Thursday, August 30, 2007

Administrator 2.0

It was a rush, to put it lightly.

Wednesday, I had the opportunity to present some ideas on school change, leadership, social networking, and ongoing district projects to our whole team of administrators from the K-12 buildings. I had been waiting for this.

The wiki (private for now) I created for it doesn't really do it justice because of the discussion that took place in the breaks, or the people who stopped me afterward and pushed the topics further, or asked for more time on these the projects we saw. I didn't hit the nail squarely, as I explained to my wife, as I feel that I didn't really address the need for them to be reading administrator blogs or teacher blogs, nor did I show them how their teachers can fully utilize some of the new tools we have added to district machines, but, hey, I only had 2.5 hours.

Here was the agenda:

  1. Overview and Purpose
  2. What skills are our students going to need to compete in a changing workplace environment?
  3. Does our pedagogy prepare them for that workplace?
  4. When you meet with teachers, what can you offer by means of improvement of instruction or preparation through technology?
  5. What meaningful experiences are teachers in your building, your district and beyond engaged in with their students?
  6. What are some tools I can use to become more productive and save time while performing tasks that are essential to my job?
I really adhered to Scott's post from while ago and tried to focus on issues that they currently deal with, and how to make them more productive. One of the issue that stood out from my contact with teachers over the past year was lack of specific direction coming from post-observation meetings. When told to incorporate technology, what did that mean? When told to differentiate instruction, how did they do that? During my presentation, I tried to give examples of specific methods they could incorporate into their written evaluations.

There has been a recent spate of posts about meetings like this (see Bach, Chris, and Barbara), where the presenters were asked to accomplish a lot in a small amount of time. Reflecting on it, I truly love the moment where you know you've prepared, and you are so ready that you are inviting dissension that leads to discussion.

Anyone else out there doing anything similar?

Sunday, August 26, 2007

Re-entering the Fray

We haven't been to the beach as a family yet, as Audrey has not been able to travel much, but now that everything has settled, we were able to get away and spend the week in Cape May. As much as we all praise the ability to get away and recharge, I still have a little bit of Dan Meyer in me in that I sometimes feel that I could work around the clock. Maybe it's the changing definition of learning that has overtaken me, or that the way I approach learning is so powerfully informal. Regardless, coming back into this arena after taking several days away is intimidating on so many levels.

As this summer began, I had such high hopes for what would come at the start of this year. Now as the summer ends, I am seriously questioning what should be the top priority for me this year: increasing access for teachers in a non-threatening way, embedded technology in curriculum design, pushing through personal learning networks a la Karl Fisch, changing the way teachers approach their role in the classroom, or just trying to keep everyone in sync with all of the recent changes to our district network.

In the limited time that I have spent over the last day or so running through some posts from people like Jen Dorman, there is something to be said for a sequential process for either students or teachers to go through. This next week poses some really enormous challenges for me, both professional and personal, and one thing I want to hammer out before I begin the deluge that is the first week of school, are measurable progress indicators. I want to sit down at certain points, set up before the year begins, and assess what has gone on, and what needs to change. It is all too easy to get caught up in the small details of our work and suddenly find ourselves in December.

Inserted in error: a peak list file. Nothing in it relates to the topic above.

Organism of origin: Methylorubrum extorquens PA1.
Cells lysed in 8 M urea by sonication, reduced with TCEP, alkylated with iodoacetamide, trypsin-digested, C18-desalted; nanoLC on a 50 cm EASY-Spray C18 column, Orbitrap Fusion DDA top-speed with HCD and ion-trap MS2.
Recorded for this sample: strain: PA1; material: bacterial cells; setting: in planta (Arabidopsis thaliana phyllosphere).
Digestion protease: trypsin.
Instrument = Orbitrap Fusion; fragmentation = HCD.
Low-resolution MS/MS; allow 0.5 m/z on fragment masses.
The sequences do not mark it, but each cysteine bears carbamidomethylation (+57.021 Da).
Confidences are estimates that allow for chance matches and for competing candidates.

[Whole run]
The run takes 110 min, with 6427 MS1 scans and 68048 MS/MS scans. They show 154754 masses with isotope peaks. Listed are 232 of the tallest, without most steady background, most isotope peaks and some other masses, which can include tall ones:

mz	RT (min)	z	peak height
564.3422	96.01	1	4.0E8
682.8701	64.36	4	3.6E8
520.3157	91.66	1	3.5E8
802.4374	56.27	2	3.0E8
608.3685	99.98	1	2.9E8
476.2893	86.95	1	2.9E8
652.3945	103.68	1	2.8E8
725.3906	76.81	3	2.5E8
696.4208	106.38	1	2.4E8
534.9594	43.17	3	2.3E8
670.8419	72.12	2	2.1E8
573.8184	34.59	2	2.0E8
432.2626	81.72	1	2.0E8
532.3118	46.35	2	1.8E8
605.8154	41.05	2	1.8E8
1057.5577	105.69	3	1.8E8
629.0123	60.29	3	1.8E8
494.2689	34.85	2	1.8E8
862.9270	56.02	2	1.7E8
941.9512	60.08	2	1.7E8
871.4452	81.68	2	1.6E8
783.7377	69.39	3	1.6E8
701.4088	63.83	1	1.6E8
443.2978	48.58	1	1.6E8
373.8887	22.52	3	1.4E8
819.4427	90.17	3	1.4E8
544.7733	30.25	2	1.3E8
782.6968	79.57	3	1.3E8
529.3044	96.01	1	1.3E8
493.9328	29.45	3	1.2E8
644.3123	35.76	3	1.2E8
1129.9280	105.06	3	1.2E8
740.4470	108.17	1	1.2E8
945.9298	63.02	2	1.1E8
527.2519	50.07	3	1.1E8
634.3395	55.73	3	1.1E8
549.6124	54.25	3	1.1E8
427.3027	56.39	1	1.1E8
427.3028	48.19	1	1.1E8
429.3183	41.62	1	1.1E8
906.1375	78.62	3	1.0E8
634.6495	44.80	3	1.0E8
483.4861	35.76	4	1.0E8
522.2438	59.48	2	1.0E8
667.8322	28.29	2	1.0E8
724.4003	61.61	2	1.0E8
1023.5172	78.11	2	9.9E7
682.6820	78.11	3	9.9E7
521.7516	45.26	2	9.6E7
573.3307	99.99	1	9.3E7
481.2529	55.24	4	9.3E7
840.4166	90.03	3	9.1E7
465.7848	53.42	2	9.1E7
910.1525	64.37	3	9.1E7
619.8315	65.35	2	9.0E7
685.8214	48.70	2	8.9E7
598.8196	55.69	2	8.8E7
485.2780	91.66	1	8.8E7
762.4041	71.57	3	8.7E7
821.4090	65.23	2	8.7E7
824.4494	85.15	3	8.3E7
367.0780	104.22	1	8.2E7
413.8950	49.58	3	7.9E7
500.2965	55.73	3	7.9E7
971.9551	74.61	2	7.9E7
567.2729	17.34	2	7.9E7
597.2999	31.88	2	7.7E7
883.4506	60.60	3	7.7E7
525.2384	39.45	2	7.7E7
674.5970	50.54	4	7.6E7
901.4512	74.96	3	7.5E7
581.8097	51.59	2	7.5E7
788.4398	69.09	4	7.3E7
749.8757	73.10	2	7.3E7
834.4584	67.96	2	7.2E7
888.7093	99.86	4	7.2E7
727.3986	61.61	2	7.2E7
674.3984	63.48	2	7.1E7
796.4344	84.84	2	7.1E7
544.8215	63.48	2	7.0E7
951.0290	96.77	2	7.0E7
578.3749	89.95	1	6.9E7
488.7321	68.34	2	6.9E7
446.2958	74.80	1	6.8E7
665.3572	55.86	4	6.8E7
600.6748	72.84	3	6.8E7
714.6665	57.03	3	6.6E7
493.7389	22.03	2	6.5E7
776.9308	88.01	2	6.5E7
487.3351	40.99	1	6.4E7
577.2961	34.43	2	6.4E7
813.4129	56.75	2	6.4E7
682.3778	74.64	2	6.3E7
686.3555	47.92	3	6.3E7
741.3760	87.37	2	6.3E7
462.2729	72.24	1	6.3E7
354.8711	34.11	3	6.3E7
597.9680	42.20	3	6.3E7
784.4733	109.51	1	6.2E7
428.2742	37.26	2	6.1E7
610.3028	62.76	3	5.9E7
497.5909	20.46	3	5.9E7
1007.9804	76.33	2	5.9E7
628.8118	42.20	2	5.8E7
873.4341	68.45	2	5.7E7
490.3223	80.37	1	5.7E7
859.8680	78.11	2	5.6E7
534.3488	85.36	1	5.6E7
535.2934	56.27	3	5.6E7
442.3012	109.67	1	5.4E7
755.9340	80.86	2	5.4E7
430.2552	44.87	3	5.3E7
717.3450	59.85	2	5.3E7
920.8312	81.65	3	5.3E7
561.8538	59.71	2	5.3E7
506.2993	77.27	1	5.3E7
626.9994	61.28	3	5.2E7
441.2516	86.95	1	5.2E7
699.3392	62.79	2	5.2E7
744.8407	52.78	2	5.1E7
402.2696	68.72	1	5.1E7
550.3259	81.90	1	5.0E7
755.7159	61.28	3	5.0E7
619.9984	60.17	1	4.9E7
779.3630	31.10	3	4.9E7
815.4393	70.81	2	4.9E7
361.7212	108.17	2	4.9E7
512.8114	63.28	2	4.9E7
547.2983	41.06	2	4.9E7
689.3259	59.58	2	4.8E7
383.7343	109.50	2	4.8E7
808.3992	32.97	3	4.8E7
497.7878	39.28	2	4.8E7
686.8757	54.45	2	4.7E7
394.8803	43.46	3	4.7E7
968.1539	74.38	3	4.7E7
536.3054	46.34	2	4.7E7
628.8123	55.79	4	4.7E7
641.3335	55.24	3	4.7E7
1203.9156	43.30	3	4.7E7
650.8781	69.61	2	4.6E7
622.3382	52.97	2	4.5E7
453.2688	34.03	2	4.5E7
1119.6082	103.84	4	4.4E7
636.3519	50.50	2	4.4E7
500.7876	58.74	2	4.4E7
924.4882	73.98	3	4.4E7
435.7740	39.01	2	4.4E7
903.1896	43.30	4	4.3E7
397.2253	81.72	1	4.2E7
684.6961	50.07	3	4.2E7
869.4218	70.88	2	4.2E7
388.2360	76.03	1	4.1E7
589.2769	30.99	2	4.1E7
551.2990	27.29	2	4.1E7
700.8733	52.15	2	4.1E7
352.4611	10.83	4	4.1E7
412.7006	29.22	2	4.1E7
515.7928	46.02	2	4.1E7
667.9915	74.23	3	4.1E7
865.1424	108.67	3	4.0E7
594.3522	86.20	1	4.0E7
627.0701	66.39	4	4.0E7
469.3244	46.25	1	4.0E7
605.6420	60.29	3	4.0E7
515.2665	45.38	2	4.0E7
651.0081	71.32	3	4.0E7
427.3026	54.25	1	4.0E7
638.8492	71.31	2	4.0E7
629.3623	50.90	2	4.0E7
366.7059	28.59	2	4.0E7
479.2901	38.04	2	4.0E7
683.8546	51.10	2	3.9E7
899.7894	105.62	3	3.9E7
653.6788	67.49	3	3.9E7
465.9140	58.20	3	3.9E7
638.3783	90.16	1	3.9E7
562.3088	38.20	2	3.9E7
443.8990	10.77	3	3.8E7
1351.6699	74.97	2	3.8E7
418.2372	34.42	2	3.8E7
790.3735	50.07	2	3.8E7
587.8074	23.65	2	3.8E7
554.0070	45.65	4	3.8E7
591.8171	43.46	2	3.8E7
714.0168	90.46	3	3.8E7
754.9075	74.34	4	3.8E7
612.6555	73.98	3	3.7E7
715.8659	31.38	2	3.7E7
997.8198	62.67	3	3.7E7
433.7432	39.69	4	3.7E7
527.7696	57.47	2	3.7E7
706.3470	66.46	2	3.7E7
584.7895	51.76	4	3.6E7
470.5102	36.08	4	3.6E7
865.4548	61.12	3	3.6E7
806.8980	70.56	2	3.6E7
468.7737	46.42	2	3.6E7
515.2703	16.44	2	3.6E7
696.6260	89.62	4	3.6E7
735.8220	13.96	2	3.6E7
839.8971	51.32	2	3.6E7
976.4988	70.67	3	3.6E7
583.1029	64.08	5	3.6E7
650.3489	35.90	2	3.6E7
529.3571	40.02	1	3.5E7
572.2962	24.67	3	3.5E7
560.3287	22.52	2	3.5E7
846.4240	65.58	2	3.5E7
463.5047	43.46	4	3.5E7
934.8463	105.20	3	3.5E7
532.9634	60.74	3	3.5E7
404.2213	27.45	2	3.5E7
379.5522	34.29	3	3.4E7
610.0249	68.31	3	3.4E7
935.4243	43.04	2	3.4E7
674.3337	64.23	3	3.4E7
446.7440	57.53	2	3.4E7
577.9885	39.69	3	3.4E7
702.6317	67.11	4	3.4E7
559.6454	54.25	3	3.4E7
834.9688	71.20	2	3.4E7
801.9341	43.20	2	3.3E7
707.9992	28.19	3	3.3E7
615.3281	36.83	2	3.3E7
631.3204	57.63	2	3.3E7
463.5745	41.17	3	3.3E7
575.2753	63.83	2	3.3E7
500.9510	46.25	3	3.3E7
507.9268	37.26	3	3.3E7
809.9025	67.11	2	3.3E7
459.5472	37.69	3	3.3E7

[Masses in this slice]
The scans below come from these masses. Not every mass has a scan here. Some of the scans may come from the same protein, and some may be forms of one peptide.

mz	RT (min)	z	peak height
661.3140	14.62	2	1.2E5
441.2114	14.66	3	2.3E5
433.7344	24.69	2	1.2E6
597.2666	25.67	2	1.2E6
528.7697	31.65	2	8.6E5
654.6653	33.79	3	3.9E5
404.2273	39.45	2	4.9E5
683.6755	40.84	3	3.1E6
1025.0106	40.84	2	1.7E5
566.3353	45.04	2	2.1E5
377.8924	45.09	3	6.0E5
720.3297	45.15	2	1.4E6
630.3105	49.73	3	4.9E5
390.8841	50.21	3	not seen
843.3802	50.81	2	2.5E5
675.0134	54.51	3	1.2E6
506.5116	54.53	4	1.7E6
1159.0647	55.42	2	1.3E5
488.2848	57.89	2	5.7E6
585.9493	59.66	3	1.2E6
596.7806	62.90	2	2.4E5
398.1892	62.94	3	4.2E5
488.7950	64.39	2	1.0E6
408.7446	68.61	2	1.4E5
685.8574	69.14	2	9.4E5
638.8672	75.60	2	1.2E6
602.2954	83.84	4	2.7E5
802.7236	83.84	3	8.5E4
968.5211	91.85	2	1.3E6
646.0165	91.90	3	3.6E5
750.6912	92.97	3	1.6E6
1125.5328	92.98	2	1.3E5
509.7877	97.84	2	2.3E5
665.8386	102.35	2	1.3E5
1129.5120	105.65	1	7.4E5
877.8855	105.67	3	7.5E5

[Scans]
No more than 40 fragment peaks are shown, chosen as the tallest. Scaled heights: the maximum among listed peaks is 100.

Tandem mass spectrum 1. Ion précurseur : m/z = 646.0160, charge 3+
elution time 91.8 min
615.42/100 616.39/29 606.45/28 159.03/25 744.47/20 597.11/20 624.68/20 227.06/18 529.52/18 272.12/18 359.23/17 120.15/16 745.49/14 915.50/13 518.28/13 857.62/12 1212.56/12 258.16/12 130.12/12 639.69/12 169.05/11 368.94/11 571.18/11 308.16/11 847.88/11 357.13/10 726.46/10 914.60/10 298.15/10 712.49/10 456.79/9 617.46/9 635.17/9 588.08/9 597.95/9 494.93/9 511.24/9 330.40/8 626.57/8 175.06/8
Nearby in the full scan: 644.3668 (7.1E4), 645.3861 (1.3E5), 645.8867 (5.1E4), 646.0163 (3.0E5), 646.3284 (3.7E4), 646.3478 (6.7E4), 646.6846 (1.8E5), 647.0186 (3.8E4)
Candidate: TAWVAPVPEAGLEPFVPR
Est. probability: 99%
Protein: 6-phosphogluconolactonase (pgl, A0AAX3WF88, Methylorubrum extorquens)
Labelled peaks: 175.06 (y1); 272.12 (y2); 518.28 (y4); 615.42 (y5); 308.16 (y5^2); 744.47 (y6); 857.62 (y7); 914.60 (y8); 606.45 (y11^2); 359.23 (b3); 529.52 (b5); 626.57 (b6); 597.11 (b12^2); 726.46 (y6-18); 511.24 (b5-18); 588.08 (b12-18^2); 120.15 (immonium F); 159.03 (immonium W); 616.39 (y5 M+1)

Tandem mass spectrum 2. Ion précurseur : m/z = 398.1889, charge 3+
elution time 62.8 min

This is general and vague, but it is all I can muster after having been out of the loop for a week.

Friday, August 17, 2007

Difficult Questions Expected

Back in the late spring, when I submitted my summer slate of professional development classes I added one that wasn't available to teachers, only administrators. Lacking a better name, I called it Administrator 2.0. This was the first time I had done this, and as it turns out, our assistant superintendent has made it mandatory for all of the administrators in our district. This I am thrilled about.

Reading collaborative blogs like LeaderTalk really pushed this idea along, as I realized that the movement to change the definition of literacy and transform our pedagogy was also being joined by educational leaders at the administrator level. For any movement to gain credence, even with teachers, a dynamic, present, and informed leader must aide in that journey.

Here is the blurb I created for the class back in June:

What makes administrators effective technology leaders? Do we need to be immersed in technology in order to promote its pedagogical resources within our buildings? While we all might consider ourselves to be at least proficient in various applications of technology, the pace with which it advances is unprecedented, meaning that our knowledge base must increase as well. Also, emerging social applications like MySpace and Facebook for middle and high school students, and Club Penguin for elementary school children have left a lot of us in the dark as to what our students are doing online and why they feel the need to connect in such a way.
Since then, I have added some aspects of personal productivity, like using RSS and aggregation, using blogs as a means to communicate to staff and connect to the scores of professional development available in the blogosphere. In reflecting on what I want them to leave with, I remembered Scott McLeod's advice for working with school administrators in workshops like this: